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Open Forum Infect Dis. 2016 May 12;3(2):ofw068. doi: 10.1093/ofid/ofw068. eCollection 2016 Mar.

Implementation of Xpert MTB/RIF in Uganda: Missed Opportunities to Improve Diagnosis of Tuberculosis.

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Department of Epidemiology , Johns Hopkins Bloomberg School of Public Health , Baltimore, Maryland.
Makerere College of Health Sciences, Makerere University , Kampala , Uganda.
Amsterdam Institute for Global Health and Development , The Netherlands.
Department of Medicine , University of San Francisco California School of Medicine.
Department of Epidemiology of Microbial Diseases , Yale School of Public Health , New Haven, Connecticut.



 The effect of Xpert MTB/RIF (Xpert) scale-up on patient outcomes in low-income settings with a high tuberculosis (TB) burden has not been established. We sought to characterize the effectiveness of Xpert as implemented across different levels of the healthcare system in Uganda.


 We reviewed laboratory records from 2012 to 2014 at 18 health facilities throughout Uganda. In 8 facilities, Xpert had been implemented onsite since 2012, and in 10 sites Xpert was available as an offsite referral test from another facility. We describe Xpert testing volumes by facility, Xpert and smear microscopy results, and downtime due to malfunction and cartridge stockouts. We compare TB treatment initiation as well as time to treatment between facilities implementing Xpert and those that did not.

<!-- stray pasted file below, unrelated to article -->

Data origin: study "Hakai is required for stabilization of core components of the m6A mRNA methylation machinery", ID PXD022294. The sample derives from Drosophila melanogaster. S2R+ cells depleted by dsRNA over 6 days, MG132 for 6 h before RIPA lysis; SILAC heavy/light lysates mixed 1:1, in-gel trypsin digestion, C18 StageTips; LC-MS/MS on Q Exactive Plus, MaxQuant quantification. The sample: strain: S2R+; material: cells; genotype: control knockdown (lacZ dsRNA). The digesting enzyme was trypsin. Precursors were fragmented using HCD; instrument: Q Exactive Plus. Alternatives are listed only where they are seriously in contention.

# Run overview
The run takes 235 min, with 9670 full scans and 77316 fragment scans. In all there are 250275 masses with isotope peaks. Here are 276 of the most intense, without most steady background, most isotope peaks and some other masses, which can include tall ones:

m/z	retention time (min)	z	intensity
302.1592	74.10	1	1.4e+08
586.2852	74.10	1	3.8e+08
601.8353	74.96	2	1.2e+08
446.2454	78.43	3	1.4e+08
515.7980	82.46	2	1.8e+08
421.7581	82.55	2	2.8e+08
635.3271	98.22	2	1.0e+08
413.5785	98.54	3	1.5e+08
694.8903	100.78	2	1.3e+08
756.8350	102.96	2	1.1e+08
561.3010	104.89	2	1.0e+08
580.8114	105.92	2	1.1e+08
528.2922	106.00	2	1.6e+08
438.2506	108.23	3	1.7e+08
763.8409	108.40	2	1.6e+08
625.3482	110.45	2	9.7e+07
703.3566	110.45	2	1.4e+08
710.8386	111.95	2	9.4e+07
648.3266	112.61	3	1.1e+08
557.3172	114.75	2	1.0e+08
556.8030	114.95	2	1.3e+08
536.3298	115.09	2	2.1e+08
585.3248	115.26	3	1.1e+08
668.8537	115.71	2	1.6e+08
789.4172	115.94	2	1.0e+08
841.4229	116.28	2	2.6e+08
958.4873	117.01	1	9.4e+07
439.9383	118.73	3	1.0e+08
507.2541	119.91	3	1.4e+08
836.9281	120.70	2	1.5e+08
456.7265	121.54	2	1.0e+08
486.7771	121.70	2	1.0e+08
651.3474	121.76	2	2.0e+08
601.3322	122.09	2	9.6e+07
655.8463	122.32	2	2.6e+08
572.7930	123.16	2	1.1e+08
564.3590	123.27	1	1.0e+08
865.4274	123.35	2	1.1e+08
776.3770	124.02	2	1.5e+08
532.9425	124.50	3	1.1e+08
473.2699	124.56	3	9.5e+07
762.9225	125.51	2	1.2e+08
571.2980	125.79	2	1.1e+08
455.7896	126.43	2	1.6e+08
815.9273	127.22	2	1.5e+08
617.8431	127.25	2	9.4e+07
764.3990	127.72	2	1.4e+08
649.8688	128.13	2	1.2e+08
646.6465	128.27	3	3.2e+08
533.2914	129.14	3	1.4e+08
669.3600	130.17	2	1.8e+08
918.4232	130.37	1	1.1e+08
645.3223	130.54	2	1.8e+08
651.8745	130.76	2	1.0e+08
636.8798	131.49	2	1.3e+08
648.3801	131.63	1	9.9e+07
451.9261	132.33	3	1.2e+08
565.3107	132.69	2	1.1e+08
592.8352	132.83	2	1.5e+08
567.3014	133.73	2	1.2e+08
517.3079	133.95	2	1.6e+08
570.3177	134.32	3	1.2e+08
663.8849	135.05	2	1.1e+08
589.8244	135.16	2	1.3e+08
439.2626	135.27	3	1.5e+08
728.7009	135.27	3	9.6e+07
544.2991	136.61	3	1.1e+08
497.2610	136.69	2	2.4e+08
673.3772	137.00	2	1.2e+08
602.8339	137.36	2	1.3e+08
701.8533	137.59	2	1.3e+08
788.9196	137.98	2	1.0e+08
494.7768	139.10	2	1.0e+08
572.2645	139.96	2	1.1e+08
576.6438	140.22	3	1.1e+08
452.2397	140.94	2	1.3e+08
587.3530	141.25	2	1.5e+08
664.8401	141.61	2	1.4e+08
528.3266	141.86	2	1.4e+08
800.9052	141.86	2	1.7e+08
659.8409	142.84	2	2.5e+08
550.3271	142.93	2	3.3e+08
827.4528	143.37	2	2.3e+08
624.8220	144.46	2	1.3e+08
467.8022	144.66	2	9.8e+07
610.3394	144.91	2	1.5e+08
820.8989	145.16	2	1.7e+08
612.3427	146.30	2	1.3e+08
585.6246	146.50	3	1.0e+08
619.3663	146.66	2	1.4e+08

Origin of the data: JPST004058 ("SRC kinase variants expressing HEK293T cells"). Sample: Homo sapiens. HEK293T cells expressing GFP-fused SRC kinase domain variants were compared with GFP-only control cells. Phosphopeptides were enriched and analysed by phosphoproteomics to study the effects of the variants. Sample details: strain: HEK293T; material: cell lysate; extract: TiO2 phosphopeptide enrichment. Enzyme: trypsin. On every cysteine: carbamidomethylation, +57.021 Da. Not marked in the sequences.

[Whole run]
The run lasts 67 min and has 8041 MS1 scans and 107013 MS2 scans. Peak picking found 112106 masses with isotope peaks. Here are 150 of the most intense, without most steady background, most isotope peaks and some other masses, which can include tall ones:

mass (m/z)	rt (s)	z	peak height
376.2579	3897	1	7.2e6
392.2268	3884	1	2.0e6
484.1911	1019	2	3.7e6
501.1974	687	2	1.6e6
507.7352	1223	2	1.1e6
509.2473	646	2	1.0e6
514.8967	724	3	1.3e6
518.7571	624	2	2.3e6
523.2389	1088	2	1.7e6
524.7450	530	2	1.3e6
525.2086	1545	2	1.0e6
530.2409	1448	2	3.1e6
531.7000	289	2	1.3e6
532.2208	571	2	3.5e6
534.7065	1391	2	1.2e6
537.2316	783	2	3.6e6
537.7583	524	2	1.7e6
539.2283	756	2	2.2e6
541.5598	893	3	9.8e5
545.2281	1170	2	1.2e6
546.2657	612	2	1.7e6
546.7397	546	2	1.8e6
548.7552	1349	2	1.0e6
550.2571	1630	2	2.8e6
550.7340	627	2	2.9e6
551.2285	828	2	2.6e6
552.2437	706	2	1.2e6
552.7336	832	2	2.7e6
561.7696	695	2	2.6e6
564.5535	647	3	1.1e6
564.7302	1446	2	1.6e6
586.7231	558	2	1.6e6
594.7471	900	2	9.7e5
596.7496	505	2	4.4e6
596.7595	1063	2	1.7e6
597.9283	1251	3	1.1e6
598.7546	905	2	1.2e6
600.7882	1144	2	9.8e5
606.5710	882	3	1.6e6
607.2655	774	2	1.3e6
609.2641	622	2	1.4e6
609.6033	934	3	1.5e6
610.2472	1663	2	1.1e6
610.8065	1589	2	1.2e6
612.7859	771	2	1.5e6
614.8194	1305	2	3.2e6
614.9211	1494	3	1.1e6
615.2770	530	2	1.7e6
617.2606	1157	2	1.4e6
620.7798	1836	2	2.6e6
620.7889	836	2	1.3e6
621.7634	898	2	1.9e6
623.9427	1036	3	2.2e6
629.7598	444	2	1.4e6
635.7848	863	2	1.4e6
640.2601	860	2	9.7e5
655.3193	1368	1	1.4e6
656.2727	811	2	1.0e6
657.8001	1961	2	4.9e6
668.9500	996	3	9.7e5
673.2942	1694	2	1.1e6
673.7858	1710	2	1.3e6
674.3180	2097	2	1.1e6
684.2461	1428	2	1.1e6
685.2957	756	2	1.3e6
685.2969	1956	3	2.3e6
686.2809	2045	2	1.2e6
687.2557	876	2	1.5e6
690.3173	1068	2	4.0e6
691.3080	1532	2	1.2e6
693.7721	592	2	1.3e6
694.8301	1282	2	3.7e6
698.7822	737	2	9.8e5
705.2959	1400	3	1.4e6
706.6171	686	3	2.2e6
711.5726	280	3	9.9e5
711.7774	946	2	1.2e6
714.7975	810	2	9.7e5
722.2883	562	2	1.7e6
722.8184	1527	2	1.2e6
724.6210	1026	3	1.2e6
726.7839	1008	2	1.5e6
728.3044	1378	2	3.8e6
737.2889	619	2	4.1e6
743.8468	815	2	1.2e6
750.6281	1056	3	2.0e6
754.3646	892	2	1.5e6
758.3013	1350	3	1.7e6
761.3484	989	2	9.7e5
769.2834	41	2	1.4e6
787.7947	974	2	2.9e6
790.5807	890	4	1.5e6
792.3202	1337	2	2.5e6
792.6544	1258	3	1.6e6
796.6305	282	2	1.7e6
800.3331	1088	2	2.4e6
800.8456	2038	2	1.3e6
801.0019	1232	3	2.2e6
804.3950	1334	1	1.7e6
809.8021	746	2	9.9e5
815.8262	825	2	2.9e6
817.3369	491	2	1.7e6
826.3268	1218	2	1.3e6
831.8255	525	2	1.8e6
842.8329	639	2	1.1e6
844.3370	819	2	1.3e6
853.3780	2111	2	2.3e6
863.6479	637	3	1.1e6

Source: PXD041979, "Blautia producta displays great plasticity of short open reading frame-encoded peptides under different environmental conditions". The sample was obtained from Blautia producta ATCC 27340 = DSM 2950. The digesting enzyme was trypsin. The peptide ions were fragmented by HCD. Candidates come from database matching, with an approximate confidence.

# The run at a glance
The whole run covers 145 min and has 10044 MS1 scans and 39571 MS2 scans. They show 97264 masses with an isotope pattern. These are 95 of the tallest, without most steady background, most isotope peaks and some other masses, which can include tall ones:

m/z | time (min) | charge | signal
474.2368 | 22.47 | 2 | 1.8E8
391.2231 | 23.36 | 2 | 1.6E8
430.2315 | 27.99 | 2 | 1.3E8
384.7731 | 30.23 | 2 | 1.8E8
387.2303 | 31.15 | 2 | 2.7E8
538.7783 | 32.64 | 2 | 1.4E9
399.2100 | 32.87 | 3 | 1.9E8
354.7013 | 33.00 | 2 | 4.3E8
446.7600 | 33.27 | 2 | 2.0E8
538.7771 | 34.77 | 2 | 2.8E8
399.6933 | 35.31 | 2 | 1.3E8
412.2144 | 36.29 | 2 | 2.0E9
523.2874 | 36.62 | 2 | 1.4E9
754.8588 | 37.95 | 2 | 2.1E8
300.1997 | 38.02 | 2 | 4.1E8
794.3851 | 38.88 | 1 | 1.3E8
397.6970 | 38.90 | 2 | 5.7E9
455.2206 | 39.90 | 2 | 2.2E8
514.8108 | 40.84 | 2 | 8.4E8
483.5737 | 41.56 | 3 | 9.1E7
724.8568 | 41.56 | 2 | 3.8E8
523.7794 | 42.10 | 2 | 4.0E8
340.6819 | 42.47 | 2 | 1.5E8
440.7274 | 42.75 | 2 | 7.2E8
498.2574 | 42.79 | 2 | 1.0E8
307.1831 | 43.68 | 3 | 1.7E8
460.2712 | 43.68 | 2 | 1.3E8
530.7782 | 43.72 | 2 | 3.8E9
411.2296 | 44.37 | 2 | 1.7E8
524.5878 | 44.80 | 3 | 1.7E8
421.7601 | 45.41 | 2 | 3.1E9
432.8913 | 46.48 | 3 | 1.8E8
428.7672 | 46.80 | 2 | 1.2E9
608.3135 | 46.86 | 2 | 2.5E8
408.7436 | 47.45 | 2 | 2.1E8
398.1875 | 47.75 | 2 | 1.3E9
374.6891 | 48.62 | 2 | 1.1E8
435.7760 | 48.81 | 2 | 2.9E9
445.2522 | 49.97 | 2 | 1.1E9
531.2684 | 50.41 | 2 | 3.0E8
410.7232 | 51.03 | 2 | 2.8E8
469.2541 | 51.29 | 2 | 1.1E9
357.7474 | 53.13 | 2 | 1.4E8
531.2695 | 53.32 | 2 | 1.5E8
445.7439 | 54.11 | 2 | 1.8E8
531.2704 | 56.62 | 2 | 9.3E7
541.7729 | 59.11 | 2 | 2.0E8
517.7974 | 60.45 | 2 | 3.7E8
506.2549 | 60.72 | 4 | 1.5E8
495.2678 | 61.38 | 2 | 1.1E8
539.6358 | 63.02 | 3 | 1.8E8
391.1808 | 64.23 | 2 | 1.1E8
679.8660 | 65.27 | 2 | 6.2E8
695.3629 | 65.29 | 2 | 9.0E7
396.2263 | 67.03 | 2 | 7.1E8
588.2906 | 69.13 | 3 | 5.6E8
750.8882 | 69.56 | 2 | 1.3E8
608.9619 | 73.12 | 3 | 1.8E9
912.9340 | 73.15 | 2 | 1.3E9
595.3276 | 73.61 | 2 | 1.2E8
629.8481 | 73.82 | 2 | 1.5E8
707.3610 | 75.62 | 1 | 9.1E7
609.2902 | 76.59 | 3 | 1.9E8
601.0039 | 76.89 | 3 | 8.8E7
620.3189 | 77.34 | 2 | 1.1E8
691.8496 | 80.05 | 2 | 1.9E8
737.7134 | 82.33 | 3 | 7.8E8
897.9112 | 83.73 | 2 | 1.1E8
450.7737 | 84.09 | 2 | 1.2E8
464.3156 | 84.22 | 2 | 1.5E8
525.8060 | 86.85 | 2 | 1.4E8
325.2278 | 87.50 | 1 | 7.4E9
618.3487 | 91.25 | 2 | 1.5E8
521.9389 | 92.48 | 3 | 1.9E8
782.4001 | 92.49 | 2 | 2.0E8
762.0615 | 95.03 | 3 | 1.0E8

The median number of Xpert assays run at implementing facilities was 25/month (interquartile range [IQR], 10-63), amounting to 8% of total capacity. Among 1251 assays run for a new TB diagnosis, 19% were positive. Among 1899 patients with smear-negative presumptive TB, the proportion starting TB treatment was similar between Xpert facilities (11%; 95% confidence interval [CI], 9%-13%) and non-Xpert facilities (9%; 95% CI, 8%-11%; P = .325). In Xpert facilities, a positive Xpert preceded TB treatment initiation in only 12 of 70 (17%) smear-negative patients initiated on treatment.


 Xpert was underutilized in Uganda and did not significantly increase the number of patients starting treatment for TB. Greater attention must be paid to appropriate implementation of novel diagnostic tests for TB if these new tools are to impact patient important outcomes.


Uganda; Xpert MTB/RIF; implementation science; tuberculosis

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